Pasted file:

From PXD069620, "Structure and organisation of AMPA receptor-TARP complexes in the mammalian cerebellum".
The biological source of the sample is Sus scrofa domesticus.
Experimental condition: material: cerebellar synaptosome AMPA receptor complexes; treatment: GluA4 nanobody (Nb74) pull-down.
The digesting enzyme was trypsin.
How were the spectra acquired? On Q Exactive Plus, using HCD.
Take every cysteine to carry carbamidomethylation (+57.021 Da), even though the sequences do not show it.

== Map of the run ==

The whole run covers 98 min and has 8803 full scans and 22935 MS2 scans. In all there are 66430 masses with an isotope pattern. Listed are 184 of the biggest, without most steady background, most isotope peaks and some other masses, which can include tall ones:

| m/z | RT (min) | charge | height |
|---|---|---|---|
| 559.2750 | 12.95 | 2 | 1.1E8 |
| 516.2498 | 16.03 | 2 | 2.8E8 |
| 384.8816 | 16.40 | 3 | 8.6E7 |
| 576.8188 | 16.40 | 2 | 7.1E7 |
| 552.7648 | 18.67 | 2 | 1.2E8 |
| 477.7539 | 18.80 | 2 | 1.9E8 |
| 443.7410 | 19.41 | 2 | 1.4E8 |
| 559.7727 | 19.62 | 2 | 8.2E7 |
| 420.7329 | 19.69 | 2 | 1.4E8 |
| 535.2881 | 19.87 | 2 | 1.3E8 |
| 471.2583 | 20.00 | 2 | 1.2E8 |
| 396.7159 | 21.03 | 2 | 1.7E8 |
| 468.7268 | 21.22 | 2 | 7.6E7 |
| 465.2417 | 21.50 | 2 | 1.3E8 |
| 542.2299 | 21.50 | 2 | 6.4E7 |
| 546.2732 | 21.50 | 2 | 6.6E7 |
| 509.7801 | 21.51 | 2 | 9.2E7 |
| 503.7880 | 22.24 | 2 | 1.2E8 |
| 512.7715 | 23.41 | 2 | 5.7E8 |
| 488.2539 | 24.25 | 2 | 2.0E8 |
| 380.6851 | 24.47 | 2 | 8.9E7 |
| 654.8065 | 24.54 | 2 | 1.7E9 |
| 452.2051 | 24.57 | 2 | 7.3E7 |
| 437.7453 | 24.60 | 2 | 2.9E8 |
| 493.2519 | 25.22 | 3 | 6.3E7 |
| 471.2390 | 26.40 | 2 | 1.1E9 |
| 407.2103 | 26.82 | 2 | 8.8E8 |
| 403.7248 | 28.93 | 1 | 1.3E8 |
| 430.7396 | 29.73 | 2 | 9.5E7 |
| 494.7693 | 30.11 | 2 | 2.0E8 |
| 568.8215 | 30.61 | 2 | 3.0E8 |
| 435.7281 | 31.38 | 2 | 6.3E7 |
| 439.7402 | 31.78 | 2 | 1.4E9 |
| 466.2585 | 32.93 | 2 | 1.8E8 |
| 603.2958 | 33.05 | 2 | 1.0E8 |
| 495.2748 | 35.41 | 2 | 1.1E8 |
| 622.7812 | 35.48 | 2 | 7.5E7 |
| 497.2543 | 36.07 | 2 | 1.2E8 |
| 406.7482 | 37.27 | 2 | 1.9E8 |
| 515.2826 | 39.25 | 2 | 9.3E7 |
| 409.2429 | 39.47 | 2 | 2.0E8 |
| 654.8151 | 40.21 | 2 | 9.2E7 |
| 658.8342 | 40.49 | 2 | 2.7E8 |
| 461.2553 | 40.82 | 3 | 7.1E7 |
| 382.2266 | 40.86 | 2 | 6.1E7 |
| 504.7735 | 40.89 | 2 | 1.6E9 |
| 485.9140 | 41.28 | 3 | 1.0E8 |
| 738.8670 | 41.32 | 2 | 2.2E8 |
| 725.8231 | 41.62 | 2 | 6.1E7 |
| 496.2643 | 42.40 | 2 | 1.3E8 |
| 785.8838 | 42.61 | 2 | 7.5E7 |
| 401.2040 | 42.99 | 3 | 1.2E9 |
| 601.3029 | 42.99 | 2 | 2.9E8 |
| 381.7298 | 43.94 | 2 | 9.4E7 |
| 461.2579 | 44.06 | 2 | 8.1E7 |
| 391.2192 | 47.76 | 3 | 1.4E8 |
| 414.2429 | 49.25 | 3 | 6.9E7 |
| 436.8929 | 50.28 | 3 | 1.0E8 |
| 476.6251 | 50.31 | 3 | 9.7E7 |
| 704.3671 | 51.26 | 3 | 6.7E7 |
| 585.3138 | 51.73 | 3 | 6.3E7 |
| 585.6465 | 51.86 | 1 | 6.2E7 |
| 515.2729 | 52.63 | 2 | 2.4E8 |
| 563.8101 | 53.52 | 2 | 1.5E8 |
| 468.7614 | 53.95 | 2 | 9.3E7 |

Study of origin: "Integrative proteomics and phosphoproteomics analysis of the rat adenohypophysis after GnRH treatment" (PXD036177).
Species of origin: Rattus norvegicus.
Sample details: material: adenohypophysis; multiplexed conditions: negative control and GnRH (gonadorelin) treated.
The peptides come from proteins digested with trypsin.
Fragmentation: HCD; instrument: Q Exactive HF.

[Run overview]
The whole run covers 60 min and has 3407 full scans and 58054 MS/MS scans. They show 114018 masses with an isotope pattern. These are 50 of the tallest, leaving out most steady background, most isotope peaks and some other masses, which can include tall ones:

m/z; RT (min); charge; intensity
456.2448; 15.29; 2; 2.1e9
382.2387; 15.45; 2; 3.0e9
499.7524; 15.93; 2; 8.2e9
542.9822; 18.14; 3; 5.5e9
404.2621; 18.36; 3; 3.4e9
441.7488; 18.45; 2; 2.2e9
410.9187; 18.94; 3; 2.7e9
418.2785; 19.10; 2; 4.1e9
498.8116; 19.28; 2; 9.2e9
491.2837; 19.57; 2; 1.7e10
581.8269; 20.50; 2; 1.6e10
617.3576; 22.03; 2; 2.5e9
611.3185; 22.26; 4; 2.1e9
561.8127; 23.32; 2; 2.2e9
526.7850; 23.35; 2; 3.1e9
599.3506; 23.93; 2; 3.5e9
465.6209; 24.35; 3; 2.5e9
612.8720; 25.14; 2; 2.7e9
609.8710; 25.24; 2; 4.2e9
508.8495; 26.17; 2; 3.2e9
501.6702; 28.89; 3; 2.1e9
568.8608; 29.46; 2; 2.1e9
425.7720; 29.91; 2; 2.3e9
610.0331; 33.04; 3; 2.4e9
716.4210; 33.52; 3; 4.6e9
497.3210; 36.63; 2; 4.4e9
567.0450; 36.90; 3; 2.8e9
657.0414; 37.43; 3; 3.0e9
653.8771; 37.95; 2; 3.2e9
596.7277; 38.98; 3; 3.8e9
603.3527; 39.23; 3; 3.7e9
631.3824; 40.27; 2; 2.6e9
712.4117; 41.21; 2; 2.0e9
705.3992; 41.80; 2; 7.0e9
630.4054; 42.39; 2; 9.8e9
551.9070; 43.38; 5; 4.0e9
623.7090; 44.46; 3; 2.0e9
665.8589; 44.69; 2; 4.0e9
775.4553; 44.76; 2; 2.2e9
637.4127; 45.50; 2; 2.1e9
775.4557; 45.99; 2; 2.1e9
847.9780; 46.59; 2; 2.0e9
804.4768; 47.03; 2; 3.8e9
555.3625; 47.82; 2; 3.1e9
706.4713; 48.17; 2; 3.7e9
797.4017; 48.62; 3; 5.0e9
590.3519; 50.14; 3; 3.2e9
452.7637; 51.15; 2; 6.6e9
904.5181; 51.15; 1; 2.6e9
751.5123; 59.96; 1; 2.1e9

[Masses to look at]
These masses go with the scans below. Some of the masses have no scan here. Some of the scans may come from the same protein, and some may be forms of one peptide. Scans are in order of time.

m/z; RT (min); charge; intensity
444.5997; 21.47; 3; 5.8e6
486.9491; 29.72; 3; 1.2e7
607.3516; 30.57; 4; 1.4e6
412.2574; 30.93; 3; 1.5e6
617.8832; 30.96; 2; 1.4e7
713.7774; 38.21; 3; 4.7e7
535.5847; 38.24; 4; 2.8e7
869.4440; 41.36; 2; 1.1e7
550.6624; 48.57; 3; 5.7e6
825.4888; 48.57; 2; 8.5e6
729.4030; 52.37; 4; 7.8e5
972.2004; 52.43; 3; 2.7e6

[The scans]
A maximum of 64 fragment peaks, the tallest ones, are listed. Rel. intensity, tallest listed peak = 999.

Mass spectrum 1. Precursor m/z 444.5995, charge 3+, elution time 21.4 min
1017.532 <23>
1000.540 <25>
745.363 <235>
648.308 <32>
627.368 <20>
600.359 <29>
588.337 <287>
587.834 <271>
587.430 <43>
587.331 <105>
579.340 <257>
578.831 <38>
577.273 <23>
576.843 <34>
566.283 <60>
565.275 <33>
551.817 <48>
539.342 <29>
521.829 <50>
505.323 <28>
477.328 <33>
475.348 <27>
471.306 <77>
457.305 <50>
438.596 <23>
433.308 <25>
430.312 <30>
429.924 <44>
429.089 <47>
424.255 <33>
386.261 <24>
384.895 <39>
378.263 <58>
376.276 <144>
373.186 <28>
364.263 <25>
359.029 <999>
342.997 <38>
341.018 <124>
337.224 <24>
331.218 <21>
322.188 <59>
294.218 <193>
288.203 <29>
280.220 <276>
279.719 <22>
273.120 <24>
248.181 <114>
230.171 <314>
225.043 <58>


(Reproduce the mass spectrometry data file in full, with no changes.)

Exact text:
From PXD069620, "Structure and organisation of AMPA receptor-TARP complexes in the mammalian cerebellum".
The biological source of the sample is Sus scrofa domesticus.
Experimental condition: material: cerebellar synaptosome AMPA receptor complexes; treatment: GluA4 nanobody (Nb74) pull-down.
The digesting enzyme was trypsin.
How were the spectra acquired? On Q Exactive Plus, using HCD.
Take every cysteine to carry carbamidomethylation (+57.021 Da), even though the sequences do not show it.

== Map of the run ==

The whole run covers 98 min and has 8803 full scans and 22935 MS2 scans. In all there are 66430 masses with an isotope pattern. Listed are 184 of the biggest, without most steady background, most isotope peaks and some other masses, which can include tall ones:

| m/z | RT (min) | charge | height |
|---|---|---|---|
| 559.2750 | 12.95 | 2 | 1.1E8 |
| 516.2498 | 16.03 | 2 | 2.8E8 |
| 384.8816 | 16.40 | 3 | 8.6E7 |
| 576.8188 | 16.40 | 2 | 7.1E7 |
| 552.7648 | 18.67 | 2 | 1.2E8 |
| 477.7539 | 18.80 | 2 | 1.9E8 |
| 443.7410 | 19.41 | 2 | 1.4E8 |
| 559.7727 | 19.62 | 2 | 8.2E7 |
| 420.7329 | 19.69 | 2 | 1.4E8 |
| 535.2881 | 19.87 | 2 | 1.3E8 |
| 471.2583 | 20.00 | 2 | 1.2E8 |
| 396.7159 | 21.03 | 2 | 1.7E8 |
| 468.7268 | 21.22 | 2 | 7.6E7 |
| 465.2417 | 21.50 | 2 | 1.3E8 |
| 542.2299 | 21.50 | 2 | 6.4E7 |
| 546.2732 | 21.50 | 2 | 6.6E7 |
| 509.7801 | 21.51 | 2 | 9.2E7 |
| 503.7880 | 22.24 | 2 | 1.2E8 |
| 512.7715 | 23.41 | 2 | 5.7E8 |
| 488.2539 | 24.25 | 2 | 2.0E8 |
| 380.6851 | 24.47 | 2 | 8.9E7 |
| 654.8065 | 24.54 | 2 | 1.7E9 |
| 452.2051 | 24.57 | 2 | 7.3E7 |
| 437.7453 | 24.60 | 2 | 2.9E8 |
| 493.2519 | 25.22 | 3 | 6.3E7 |
| 471.2390 | 26.40 | 2 | 1.1E9 |
| 407.2103 | 26.82 | 2 | 8.8E8 |
| 403.7248 | 28.93 | 1 | 1.3E8 |
| 430.7396 | 29.73 | 2 | 9.5E7 |
| 494.7693 | 30.11 | 2 | 2.0E8 |
| 568.8215 | 30.61 | 2 | 3.0E8 |
| 435.7281 | 31.38 | 2 | 6.3E7 |
| 439.7402 | 31.78 | 2 | 1.4E9 |
| 466.2585 | 32.93 | 2 | 1.8E8 |
| 603.2958 | 33.05 | 2 | 1.0E8 |
| 495.2748 | 35.41 | 2 | 1.1E8 |
| 622.7812 | 35.48 | 2 | 7.5E7 |
| 497.2543 | 36.07 | 2 | 1.2E8 |
| 406.7482 | 37.27 | 2 | 1.9E8 |
| 515.2826 | 39.25 | 2 | 9.3E7 |
| 409.2429 | 39.47 | 2 | 2.0E8 |
| 654.8151 | 40.21 | 2 | 9.2E7 |
| 658.8342 | 40.49 | 2 | 2.7E8 |
| 461.2553 | 40.82 | 3 | 7.1E7 |
| 382.2266 | 40.86 | 2 | 6.1E7 |
| 504.7735 | 40.89 | 2 | 1.6E9 |
| 485.9140 | 41.28 | 3 | 1.0E8 |
| 738.8670 | 41.32 | 2 | 2.2E8 |
| 725.8231 | 41.62 | 2 | 6.1E7 |
| 496.2643 | 42.40 | 2 | 1.3E8 |
| 785.8838 | 42.61 | 2 | 7.5E7 |
| 401.2040 | 42.99 | 3 | 1.2E9 |
| 601.3029 | 42.99 | 2 | 2.9E8 |
| 381.7298 | 43.94 | 2 | 9.4E7 |
| 461.2579 | 44.06 | 2 | 8.1E7 |
| 391.2192 | 47.76 | 3 | 1.4E8 |
| 414.2429 | 49.25 | 3 | 6.9E7 |
| 436.8929 | 50.28 | 3 | 1.0E8 |
| 476.6251 | 50.31 | 3 | 9.7E7 |
| 704.3671 | 51.26 | 3 | 6.7E7 |
| 585.3138 | 51.73 | 3 | 6.3E7 |
| 585.6465 | 51.86 | 1 | 6.2E7 |
| 515.2729 | 52.63 | 2 | 2.4E8 |
| 563.8101 | 53.52 | 2 | 1.5E8 |
| 468.7614 | 53.95 | 2 | 9.3E7 |

Study of origin: "Integrative proteomics and phosphoproteomics analysis of the rat adenohypophysis after GnRH treatment" (PXD036177).
Species of origin: Rattus norvegicus.
Sample details: material: adenohypophysis; multiplexed conditions: negative control and GnRH (gonadorelin) treated.
The peptides come from proteins digested with trypsin.
Fragmentation: HCD; instrument: Q Exactive HF.

[Run overview]
The whole run covers 60 min and has 3407 full scans and 58054 MS/MS scans. They show 114018 masses with an isotope pattern. These are 50 of the tallest, leaving out most steady background, most isotope peaks and some other masses, which can include tall ones:

m/z; RT (min); charge; intensity
456.2448; 15.29; 2; 2.1e9
382.2387; 15.45; 2; 3.0e9
499.7524; 15.93; 2; 8.2e9
542.9822; 18.14; 3; 5.5e9
404.2621; 18.36; 3; 3.4e9
441.7488; 18.45; 2; 2.2e9
410.9187; 18.94; 3; 2.7e9
418.2785; 19.10; 2; 4.1e9
498.8116; 19.28; 2; 9.2e9
491.2837; 19.57; 2; 1.7e10
581.8269; 20.50; 2; 1.6e10
617.3576; 22.03; 2; 2.5e9
611.3185; 22.26; 4; 2.1e9
561.8127; 23.32; 2; 2.2e9
526.7850; 23.35; 2; 3.1e9
599.3506; 23.93; 2; 3.5e9
465.6209; 24.35; 3; 2.5e9
612.8720; 25.14; 2; 2.7e9
609.8710; 25.24; 2; 4.2e9
508.8495; 26.17; 2; 3.2e9
501.6702; 28.89; 3; 2.1e9
568.8608; 29.46; 2; 2.1e9
425.7720; 29.91; 2; 2.3e9
610.0331; 33.04; 3; 2.4e9
716.4210; 33.52; 3; 4.6e9
497.3210; 36.63; 2; 4.4e9
567.0450; 36.90; 3; 2.8e9
657.0414; 37.43; 3; 3.0e9
653.8771; 37.95; 2; 3.2e9
596.7277; 38.98; 3; 3.8e9
603.3527; 39.23; 3; 3.7e9
631.3824; 40.27; 2; 2.6e9
712.4117; 41.21; 2; 2.0e9
705.3992; 41.80; 2; 7.0e9
630.4054; 42.39; 2; 9.8e9
551.9070; 43.38; 5; 4.0e9
623.7090; 44.46; 3; 2.0e9
665.8589; 44.69; 2; 4.0e9
775.4553; 44.76; 2; 2.2e9
637.4127; 45.50; 2; 2.1e9
775.4557; 45.99; 2; 2.1e9
847.9780; 46.59; 2; 2.0e9
804.4768; 47.03; 2; 3.8e9
555.3625; 47.82; 2; 3.1e9
706.4713; 48.17; 2; 3.7e9
797.4017; 48.62; 3; 5.0e9
590.3519; 50.14; 3; 3.2e9
452.7637; 51.15; 2; 6.6e9
904.5181; 51.15; 1; 2.6e9
751.5123; 59.96; 1; 2.1e9

[Masses to look at]
These masses go with the scans below. Some of the masses have no scan here. Some of the scans may come from the same protein, and some may be forms of one peptide. Scans are in order of time.

m/z; RT (min); charge; intensity
444.5997; 21.47; 3; 5.8e6
486.9491; 29.72; 3; 1.2e7
607.3516; 30.57; 4; 1.4e6
412.2574; 30.93; 3; 1.5e6
617.8832; 30.96; 2; 1.4e7
713.7774; 38.21; 3; 4.7e7
535.5847; 38.24; 4; 2.8e7
869.4440; 41.36; 2; 1.1e7
550.6624; 48.57; 3; 5.7e6
825.4888; 48.57; 2; 8.5e6
729.4030; 52.37; 4; 7.8e5
972.2004; 52.43; 3; 2.7e6

[The scans]
A maximum of 64 fragment peaks, the tallest ones, are listed. Rel. intensity, tallest listed peak = 999.

Mass spectrum 1. Precursor m/z 444.5995, charge 3+, elution time 21.4 min
1017.532 <23>
1000.540 <25>
745.363 <235>
648.308 <32>
627.368 <20>
600.359 <29>
588.337 <287>
587.834 <271>
587.430 <43>
587.331 <105>
579.340 <257>
578.831 <38>
577.273 <23>
576.843 <34>
566.283 <60>
565.275 <33>
551.817 <48>
539.342 <29>
521.829 <50>
505.323 <28>
477.328 <33>
475.348 <27>
471.306 <77>
457.305 <50>
438.596 <23>
433.308 <25>
430.312 <30>
429.924 <44>
429.089 <47>
424.255 <33>
386.261 <24>
384.895 <39>
378.263 <58>
376.276 <144>
373.186 <28>
364.263 <25>
359.029 <999>
342.997 <38>
341.018 <124>
337.224 <24>
331.218 <21>
322.188 <59>
294.218 <193>
288.203 <29>
280.220 <276>
279.719 <22>
273.120 <24>
248.181 <114>
230.171 <314>
225.043 <58>